- Three themes to take away from companies that have gone bankrupt:
(1) Family dining and Casual Dining make up the bulk of companies that have gone bankrupt.
(2) Inefficient consumer proposition
(3) Executive suite revolving door
Since his predictive models have proven to have little to any short term value, it is critical to understand that Ben Bernanke will be hostage to reported data throughout the coming months. He will blow with the political winds associated with that data.
Stagflation is here.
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The S1 suggests the company would use $75 million in net proceeds from the IPO to reduce debt. Including capitalized leases the Debt to EBITDA is close to 8x. Unfortunately, the nature of the Dave & Buster's concept requires significant reinvestment in the existing store base to maintain the appeal of the concept. Under this scenario, it's very difficult for a highly leveraged, capital-intensive company that is losing money to grow.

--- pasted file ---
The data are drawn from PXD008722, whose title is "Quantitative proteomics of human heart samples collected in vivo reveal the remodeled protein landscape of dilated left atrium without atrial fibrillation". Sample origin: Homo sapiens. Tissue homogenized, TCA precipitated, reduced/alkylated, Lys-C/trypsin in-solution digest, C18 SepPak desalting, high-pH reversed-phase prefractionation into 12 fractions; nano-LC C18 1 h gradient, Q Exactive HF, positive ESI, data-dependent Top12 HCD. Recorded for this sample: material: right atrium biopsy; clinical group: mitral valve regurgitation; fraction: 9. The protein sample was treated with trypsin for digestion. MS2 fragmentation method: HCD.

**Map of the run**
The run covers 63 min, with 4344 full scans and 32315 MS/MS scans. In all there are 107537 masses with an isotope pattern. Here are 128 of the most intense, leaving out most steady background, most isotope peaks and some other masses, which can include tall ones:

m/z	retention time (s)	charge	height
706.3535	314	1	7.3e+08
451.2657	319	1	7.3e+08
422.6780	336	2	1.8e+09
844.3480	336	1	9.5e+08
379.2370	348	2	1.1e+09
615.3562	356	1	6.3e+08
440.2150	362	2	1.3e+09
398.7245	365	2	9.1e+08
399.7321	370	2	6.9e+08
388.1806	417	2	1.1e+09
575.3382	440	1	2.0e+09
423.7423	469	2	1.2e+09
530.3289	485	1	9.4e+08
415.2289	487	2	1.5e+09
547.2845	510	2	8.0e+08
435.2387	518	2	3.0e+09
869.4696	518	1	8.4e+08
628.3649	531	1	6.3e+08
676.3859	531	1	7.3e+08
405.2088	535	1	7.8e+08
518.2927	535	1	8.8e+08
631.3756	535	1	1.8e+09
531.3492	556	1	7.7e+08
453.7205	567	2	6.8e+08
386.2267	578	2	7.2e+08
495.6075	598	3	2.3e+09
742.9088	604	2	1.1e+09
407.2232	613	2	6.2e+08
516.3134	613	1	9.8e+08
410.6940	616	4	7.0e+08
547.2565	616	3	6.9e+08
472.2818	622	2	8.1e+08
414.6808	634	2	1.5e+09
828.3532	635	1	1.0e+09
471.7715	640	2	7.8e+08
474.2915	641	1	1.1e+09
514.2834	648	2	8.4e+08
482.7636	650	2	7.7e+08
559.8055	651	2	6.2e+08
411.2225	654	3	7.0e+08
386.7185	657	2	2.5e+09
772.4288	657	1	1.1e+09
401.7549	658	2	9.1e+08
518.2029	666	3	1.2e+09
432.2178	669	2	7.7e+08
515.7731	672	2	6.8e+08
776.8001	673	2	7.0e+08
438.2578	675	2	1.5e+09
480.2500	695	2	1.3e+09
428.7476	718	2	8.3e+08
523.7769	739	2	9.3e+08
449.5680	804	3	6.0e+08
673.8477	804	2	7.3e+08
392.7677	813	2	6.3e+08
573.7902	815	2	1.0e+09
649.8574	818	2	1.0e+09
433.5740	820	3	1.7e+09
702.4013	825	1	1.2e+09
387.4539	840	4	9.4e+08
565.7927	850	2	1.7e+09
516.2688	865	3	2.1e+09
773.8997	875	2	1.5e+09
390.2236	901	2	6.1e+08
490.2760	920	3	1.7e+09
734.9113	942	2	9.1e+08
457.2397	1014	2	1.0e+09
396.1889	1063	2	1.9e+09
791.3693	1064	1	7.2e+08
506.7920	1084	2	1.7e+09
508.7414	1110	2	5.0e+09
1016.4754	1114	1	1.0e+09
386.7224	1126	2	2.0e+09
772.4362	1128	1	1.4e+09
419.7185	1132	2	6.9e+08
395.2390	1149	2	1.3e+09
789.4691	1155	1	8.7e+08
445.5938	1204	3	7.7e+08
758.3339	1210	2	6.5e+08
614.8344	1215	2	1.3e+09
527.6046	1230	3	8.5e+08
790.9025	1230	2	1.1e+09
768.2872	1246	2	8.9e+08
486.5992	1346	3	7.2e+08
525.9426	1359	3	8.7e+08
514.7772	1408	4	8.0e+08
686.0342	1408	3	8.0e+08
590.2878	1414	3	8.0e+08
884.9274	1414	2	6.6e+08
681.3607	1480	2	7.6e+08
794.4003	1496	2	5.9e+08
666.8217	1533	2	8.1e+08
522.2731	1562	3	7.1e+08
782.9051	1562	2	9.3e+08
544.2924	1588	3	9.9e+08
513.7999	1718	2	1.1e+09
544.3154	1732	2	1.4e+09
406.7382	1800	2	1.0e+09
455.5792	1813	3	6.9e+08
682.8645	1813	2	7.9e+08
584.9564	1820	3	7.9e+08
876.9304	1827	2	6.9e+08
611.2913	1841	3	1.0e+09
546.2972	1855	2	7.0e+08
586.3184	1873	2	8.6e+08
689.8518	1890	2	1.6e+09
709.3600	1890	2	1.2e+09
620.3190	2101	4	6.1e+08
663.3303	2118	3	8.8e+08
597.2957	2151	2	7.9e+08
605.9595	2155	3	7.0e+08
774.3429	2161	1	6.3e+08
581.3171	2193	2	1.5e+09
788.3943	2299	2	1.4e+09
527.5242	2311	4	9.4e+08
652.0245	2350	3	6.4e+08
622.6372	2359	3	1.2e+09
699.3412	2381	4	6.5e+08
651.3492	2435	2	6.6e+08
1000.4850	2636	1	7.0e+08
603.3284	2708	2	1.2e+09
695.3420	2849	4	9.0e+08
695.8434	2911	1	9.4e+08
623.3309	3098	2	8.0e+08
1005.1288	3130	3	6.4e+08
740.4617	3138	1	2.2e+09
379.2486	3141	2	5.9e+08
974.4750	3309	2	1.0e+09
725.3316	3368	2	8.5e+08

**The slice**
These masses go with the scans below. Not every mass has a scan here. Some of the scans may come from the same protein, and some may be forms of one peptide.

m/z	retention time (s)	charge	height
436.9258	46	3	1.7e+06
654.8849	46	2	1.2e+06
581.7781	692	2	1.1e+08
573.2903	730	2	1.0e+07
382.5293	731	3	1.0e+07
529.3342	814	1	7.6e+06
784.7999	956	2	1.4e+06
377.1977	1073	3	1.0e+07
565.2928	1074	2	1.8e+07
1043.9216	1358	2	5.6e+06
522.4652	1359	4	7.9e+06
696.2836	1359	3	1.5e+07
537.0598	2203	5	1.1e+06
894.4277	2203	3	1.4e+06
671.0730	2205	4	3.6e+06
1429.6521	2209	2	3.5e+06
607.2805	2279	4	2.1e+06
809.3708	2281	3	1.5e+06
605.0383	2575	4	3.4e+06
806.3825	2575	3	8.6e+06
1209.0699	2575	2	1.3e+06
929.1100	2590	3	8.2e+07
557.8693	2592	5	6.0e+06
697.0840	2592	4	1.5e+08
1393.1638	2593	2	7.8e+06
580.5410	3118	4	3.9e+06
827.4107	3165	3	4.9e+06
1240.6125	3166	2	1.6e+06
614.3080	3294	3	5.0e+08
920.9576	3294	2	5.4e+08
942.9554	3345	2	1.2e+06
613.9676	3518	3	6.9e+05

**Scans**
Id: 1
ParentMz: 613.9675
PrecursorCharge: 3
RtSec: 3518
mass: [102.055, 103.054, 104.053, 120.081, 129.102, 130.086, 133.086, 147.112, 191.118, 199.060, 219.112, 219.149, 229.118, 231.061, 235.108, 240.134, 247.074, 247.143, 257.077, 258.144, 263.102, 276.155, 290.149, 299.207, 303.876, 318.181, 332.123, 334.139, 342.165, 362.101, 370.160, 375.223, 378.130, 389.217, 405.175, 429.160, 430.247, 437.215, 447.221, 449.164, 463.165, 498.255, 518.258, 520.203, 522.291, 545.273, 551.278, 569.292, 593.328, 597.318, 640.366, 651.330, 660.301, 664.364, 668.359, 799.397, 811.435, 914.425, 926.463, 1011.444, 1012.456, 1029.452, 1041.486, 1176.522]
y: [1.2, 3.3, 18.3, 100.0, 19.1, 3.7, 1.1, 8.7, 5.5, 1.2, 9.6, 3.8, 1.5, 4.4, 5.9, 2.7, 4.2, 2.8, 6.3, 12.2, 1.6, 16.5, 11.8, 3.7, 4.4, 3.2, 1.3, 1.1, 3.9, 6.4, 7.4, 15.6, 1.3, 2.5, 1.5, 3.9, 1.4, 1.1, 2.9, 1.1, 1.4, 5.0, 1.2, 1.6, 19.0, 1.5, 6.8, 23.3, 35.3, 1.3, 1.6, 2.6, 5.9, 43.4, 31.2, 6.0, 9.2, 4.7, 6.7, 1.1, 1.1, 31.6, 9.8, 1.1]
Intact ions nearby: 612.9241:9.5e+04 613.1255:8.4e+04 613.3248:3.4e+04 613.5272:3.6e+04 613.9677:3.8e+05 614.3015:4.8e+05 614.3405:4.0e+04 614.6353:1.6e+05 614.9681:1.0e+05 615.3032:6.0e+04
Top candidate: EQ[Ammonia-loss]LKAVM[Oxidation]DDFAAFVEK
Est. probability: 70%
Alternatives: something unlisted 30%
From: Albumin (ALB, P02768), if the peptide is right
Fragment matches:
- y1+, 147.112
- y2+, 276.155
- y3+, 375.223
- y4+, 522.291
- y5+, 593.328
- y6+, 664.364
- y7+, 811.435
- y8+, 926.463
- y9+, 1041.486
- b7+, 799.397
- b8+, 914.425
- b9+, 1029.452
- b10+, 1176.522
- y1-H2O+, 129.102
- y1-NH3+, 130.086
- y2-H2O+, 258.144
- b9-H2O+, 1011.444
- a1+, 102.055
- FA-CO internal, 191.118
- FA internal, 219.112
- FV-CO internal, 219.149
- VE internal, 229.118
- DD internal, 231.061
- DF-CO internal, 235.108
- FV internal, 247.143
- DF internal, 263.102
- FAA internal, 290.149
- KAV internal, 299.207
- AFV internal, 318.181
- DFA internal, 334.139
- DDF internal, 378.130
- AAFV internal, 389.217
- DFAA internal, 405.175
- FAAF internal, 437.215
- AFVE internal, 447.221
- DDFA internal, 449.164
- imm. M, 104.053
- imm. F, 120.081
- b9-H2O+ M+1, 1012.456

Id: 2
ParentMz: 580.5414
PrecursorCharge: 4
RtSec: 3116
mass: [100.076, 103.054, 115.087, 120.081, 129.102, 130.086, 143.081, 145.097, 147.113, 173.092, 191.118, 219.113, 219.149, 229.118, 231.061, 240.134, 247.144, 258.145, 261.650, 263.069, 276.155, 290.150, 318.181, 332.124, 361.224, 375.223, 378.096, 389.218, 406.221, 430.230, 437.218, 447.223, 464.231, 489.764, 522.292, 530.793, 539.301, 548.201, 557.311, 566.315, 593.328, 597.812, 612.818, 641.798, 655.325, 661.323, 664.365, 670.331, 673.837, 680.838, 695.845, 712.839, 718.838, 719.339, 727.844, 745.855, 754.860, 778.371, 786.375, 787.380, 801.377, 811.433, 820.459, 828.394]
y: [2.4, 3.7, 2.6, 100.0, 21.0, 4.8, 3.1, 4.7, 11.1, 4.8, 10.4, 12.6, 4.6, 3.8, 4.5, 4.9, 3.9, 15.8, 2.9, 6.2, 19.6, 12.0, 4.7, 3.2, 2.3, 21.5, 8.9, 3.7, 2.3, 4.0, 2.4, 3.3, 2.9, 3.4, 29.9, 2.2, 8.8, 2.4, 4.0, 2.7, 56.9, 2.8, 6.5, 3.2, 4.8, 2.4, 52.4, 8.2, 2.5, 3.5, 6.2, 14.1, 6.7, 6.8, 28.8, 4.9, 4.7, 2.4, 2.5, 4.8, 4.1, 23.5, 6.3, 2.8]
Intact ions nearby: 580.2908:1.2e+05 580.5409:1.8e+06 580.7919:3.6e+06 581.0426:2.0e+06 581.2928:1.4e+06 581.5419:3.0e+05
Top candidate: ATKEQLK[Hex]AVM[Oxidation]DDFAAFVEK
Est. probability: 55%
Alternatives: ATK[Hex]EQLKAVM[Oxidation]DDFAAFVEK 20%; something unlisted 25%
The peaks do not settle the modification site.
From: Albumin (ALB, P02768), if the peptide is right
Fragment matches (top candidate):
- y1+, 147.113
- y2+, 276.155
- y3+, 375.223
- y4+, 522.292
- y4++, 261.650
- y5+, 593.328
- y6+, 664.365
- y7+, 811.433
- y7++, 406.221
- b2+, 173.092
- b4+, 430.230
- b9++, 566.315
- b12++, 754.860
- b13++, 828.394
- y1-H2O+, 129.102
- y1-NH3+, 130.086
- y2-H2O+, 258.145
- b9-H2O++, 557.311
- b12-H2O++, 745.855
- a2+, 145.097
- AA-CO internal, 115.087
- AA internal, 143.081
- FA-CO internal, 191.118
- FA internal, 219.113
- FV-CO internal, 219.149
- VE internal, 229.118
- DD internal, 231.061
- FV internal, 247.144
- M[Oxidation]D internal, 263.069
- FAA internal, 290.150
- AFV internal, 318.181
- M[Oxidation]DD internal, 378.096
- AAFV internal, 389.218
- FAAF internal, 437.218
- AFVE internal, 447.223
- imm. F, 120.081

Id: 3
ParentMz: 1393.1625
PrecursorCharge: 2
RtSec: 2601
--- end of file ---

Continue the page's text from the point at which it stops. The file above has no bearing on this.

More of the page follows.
Judging from the S1, it looks like Wellspring has done a commendable job turning around a very troubled concept. Dave & Buster's was a disaster the first time it came public. In order to be able to execute the strategy laid out in the S1, the company needs a significant equity infusion. If the company does not deleverage the balance sheet, its growth is limited. This could be why the PE firms want out.
So, what is the value proposition for the new equity holders? We have a hard time seeing the upside. (1) Most of the proceeds of the IPO are going to the PE firm and not Dave & Buster's. I would love to see 100% of the proceeds go to deleveraging the balance sheet. (2) No concept is immune from the consumption recession. (3) Not many big box restaurant companies make good public companies.
Per his article, "TCI, which manages more than $10bn and made its name taking on Deutsche B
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